I've been reading a lot about creativity lately. It's an interesting topic as it's so hard to define. The book I'm reading right now is one that defines creativity as the ability to add something novel (or original) of value to the culture. It recognizes creativity only if it is recognized by the field that the innovations are made in.
I'm not sure how to feel about this. In my life, I've always been a 'personally' creative person, learning many skills and using them to make the things in my life. When I look around the house and shop almost everything has been touched in some way by either my or my husband's hand. We've literally made most of our lives together. If I were to look at my own creativity from this book's point of view, I would not be considered creative at all. Our creation of our life has certainly not had any impact on our culture, only on our personal lives.
The same, too could asked of my work life... as a designer, I try to innovate, to come up with new ideas that will make my work more valuable to my customers. In the field that I'm in there are many, many innovators - more so than ever. There is no way to know right now who's work will be remembered as influencing the course of the craft in years to come. Someone could, with the available resources in the field, buy an LA machine and do things for their customers that are all designed and thought of by other LA innovators. As the person that matches the patterns to the quilt are they still creative? Could one be said to be creative when they only use another's ideas?
The book is intriguing, though, as it has interviews with so many people from so many different fields. I'm not that far into it yet, but am enjoying the types of questions that it raises. It's called "Creativity - flow and the psychology of discovery and invention" by Mihaly Csikszentmihalyi. It's an older book, published in 1996. I'm being disciplined in reading it. Supposedly there is a chapter at the end that has information that is gleaned from all the studies about how to lead a creative life.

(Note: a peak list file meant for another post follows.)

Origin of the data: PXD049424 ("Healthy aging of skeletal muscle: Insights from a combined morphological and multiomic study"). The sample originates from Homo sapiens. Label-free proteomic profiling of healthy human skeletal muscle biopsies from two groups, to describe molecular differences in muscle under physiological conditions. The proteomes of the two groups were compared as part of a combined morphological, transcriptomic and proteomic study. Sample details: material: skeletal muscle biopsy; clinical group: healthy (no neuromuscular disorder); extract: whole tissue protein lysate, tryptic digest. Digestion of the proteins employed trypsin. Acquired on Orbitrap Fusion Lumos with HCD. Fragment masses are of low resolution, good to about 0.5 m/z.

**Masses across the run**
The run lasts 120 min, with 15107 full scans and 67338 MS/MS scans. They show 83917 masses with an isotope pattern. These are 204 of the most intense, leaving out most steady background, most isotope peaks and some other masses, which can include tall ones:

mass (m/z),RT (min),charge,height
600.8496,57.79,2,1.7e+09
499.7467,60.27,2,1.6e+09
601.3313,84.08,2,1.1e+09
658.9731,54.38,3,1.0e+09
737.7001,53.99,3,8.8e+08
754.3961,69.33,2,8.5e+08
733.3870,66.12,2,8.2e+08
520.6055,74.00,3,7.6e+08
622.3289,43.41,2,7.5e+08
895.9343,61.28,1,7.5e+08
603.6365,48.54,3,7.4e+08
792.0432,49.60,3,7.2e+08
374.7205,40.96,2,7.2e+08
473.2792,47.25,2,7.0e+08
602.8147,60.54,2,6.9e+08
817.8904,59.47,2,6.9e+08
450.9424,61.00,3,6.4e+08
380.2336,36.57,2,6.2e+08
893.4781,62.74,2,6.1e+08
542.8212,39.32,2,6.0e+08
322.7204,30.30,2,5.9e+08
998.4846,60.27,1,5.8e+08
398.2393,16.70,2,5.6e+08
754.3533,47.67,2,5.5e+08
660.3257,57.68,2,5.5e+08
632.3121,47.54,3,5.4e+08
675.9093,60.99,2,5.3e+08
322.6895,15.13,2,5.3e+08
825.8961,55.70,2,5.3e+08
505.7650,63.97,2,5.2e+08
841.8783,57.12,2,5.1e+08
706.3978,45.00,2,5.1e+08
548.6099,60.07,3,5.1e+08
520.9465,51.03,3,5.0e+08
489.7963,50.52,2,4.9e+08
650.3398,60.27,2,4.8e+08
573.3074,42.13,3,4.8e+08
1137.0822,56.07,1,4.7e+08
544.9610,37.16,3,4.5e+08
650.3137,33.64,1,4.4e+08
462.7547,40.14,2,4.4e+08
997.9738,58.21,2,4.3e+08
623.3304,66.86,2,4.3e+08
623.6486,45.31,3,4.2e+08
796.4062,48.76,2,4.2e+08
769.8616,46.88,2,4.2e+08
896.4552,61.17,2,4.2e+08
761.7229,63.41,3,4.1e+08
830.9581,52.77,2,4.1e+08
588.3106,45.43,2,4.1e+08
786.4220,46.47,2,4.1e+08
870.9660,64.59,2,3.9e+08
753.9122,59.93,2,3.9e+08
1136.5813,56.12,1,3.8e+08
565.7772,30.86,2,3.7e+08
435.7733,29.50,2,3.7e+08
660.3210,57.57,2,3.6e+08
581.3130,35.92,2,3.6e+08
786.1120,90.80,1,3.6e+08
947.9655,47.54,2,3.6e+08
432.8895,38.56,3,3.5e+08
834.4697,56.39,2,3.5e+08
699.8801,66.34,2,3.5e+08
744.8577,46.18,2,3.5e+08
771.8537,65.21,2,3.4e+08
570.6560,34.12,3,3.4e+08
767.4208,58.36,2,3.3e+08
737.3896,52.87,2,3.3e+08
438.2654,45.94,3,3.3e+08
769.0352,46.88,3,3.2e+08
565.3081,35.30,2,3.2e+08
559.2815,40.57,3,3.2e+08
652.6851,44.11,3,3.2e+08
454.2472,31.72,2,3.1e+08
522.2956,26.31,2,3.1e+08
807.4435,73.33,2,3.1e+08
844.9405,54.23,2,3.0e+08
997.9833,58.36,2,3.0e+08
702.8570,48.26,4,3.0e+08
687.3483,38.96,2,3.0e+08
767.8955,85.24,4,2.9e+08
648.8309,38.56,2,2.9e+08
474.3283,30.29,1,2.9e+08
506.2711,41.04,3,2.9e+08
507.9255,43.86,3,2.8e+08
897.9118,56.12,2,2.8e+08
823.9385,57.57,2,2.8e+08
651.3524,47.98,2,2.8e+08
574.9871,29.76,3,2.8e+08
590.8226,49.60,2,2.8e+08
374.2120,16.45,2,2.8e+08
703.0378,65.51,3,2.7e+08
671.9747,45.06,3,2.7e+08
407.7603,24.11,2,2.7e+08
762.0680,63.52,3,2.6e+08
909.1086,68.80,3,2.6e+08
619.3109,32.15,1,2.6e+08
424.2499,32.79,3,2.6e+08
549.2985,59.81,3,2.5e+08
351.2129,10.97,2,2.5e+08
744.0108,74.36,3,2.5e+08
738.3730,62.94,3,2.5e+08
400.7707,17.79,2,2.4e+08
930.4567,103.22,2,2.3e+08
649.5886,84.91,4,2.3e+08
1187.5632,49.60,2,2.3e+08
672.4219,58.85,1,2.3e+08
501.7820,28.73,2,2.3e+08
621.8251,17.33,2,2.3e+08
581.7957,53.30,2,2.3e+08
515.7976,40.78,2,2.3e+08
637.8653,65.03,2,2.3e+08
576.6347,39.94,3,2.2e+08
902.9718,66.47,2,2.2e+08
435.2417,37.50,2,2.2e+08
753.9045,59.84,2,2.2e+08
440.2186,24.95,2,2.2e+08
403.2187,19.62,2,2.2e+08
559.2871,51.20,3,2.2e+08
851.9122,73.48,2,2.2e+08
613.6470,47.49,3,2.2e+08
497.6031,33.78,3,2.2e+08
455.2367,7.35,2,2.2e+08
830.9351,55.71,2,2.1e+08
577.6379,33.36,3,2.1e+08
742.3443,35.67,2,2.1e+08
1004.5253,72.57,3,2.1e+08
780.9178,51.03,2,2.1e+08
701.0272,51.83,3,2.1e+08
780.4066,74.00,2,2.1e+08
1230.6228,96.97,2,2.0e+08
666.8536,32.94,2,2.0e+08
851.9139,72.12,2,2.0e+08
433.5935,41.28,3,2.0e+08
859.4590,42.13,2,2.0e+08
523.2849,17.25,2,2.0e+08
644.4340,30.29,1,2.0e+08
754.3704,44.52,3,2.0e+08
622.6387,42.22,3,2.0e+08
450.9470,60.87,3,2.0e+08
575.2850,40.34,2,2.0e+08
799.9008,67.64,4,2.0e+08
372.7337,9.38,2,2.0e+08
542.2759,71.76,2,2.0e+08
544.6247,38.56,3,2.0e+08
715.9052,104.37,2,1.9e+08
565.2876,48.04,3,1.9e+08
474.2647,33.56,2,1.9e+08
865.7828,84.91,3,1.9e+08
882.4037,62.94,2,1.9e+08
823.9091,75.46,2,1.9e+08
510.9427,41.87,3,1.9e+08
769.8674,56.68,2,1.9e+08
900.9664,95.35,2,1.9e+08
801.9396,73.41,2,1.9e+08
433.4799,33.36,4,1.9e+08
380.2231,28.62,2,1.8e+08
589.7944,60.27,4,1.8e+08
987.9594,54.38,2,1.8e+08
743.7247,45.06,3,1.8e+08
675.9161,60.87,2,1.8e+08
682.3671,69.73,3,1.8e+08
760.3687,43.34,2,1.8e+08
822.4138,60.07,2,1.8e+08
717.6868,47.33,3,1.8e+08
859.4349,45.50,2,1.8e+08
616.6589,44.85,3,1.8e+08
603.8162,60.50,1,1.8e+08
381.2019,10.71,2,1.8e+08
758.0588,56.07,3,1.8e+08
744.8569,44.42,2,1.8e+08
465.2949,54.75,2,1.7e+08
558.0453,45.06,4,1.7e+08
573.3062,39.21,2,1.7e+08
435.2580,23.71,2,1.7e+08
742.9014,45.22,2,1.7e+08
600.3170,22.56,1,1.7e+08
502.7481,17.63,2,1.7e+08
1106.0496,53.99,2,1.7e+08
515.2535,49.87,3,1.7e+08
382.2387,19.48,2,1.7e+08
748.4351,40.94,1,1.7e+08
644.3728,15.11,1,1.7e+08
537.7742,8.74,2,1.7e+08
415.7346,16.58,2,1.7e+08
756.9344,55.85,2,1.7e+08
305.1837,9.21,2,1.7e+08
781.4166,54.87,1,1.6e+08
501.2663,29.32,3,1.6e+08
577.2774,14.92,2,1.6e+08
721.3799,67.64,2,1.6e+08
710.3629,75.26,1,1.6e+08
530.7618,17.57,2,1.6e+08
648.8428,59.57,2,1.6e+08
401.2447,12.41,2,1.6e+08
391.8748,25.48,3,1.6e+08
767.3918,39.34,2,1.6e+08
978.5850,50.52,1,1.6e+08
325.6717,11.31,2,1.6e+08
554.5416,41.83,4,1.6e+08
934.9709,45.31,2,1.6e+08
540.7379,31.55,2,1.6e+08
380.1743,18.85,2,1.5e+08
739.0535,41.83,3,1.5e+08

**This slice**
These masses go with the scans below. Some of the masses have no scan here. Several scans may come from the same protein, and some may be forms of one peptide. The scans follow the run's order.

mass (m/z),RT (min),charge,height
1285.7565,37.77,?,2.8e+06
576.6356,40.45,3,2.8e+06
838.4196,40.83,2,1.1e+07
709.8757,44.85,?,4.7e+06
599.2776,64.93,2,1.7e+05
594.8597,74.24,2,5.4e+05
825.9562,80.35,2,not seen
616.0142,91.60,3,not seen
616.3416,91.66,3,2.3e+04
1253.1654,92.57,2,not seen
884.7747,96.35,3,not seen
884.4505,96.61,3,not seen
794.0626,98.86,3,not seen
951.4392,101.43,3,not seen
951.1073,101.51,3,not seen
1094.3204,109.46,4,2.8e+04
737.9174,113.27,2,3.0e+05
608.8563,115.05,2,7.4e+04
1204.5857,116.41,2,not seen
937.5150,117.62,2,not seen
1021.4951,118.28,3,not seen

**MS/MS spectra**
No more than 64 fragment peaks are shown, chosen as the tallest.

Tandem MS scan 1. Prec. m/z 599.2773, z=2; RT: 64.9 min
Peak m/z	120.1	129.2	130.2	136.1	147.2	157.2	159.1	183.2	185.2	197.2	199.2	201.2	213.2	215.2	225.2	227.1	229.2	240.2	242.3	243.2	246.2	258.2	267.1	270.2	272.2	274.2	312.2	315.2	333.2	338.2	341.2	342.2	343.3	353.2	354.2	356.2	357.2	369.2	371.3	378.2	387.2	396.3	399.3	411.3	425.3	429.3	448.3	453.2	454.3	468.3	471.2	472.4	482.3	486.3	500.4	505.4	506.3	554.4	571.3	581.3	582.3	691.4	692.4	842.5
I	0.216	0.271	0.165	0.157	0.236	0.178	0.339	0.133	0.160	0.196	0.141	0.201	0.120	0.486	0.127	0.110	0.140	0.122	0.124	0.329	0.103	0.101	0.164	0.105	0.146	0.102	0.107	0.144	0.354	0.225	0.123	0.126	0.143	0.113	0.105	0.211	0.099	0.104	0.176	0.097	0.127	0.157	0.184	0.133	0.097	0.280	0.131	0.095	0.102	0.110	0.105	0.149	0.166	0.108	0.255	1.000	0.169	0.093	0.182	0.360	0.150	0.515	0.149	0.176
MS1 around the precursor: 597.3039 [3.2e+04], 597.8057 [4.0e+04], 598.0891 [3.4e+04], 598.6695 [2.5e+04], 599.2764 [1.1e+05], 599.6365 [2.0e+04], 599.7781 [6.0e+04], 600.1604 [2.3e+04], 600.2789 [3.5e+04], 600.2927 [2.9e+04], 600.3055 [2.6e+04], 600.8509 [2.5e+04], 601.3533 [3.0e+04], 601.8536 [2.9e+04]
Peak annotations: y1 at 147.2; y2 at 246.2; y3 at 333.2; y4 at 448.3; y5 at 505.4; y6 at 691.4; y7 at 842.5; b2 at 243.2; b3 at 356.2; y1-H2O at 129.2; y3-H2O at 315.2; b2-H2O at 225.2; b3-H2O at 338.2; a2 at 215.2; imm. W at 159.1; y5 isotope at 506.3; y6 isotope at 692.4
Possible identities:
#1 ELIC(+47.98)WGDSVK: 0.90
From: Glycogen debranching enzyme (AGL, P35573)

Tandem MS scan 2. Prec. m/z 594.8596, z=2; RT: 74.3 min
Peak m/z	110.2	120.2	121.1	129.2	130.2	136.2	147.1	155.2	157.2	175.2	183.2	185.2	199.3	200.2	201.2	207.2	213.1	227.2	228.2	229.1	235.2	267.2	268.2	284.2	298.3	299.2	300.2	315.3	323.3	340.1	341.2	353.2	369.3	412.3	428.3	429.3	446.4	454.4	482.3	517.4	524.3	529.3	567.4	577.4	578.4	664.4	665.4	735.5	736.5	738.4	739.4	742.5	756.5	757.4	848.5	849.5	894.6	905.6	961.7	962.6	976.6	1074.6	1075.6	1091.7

I do understand that the point of looking at creativity from this cultural impact point of view probably has as much or more to do with the ability to 'measure' creative impact for the study that this book describes than it does with the actual experience of creativity, BUT part of me rails against that. Once we reduce the creative impulse to just the measurement of its impact, we sterilize and neuter it. In my experience, creativity is messy and organic. It jumps and leaps, it does not follow linear growth patterns. It's true that for every idea that I have that gets fully developed in to a consumable, usable form there are easily 15 - 150 that don't get developed. Sometimes it takes 5 or 10 of those initial 'spark' ideas to form one coherent drawing or pattern. There is no way to jump to the end, to do only the final product without all the pre-product ideas and thinking. Should my creativity be measured only by the ideas that make it to print? Or should it be measured by the ability to generate ideas?
I'd be interested to hear other's points of view on this topic.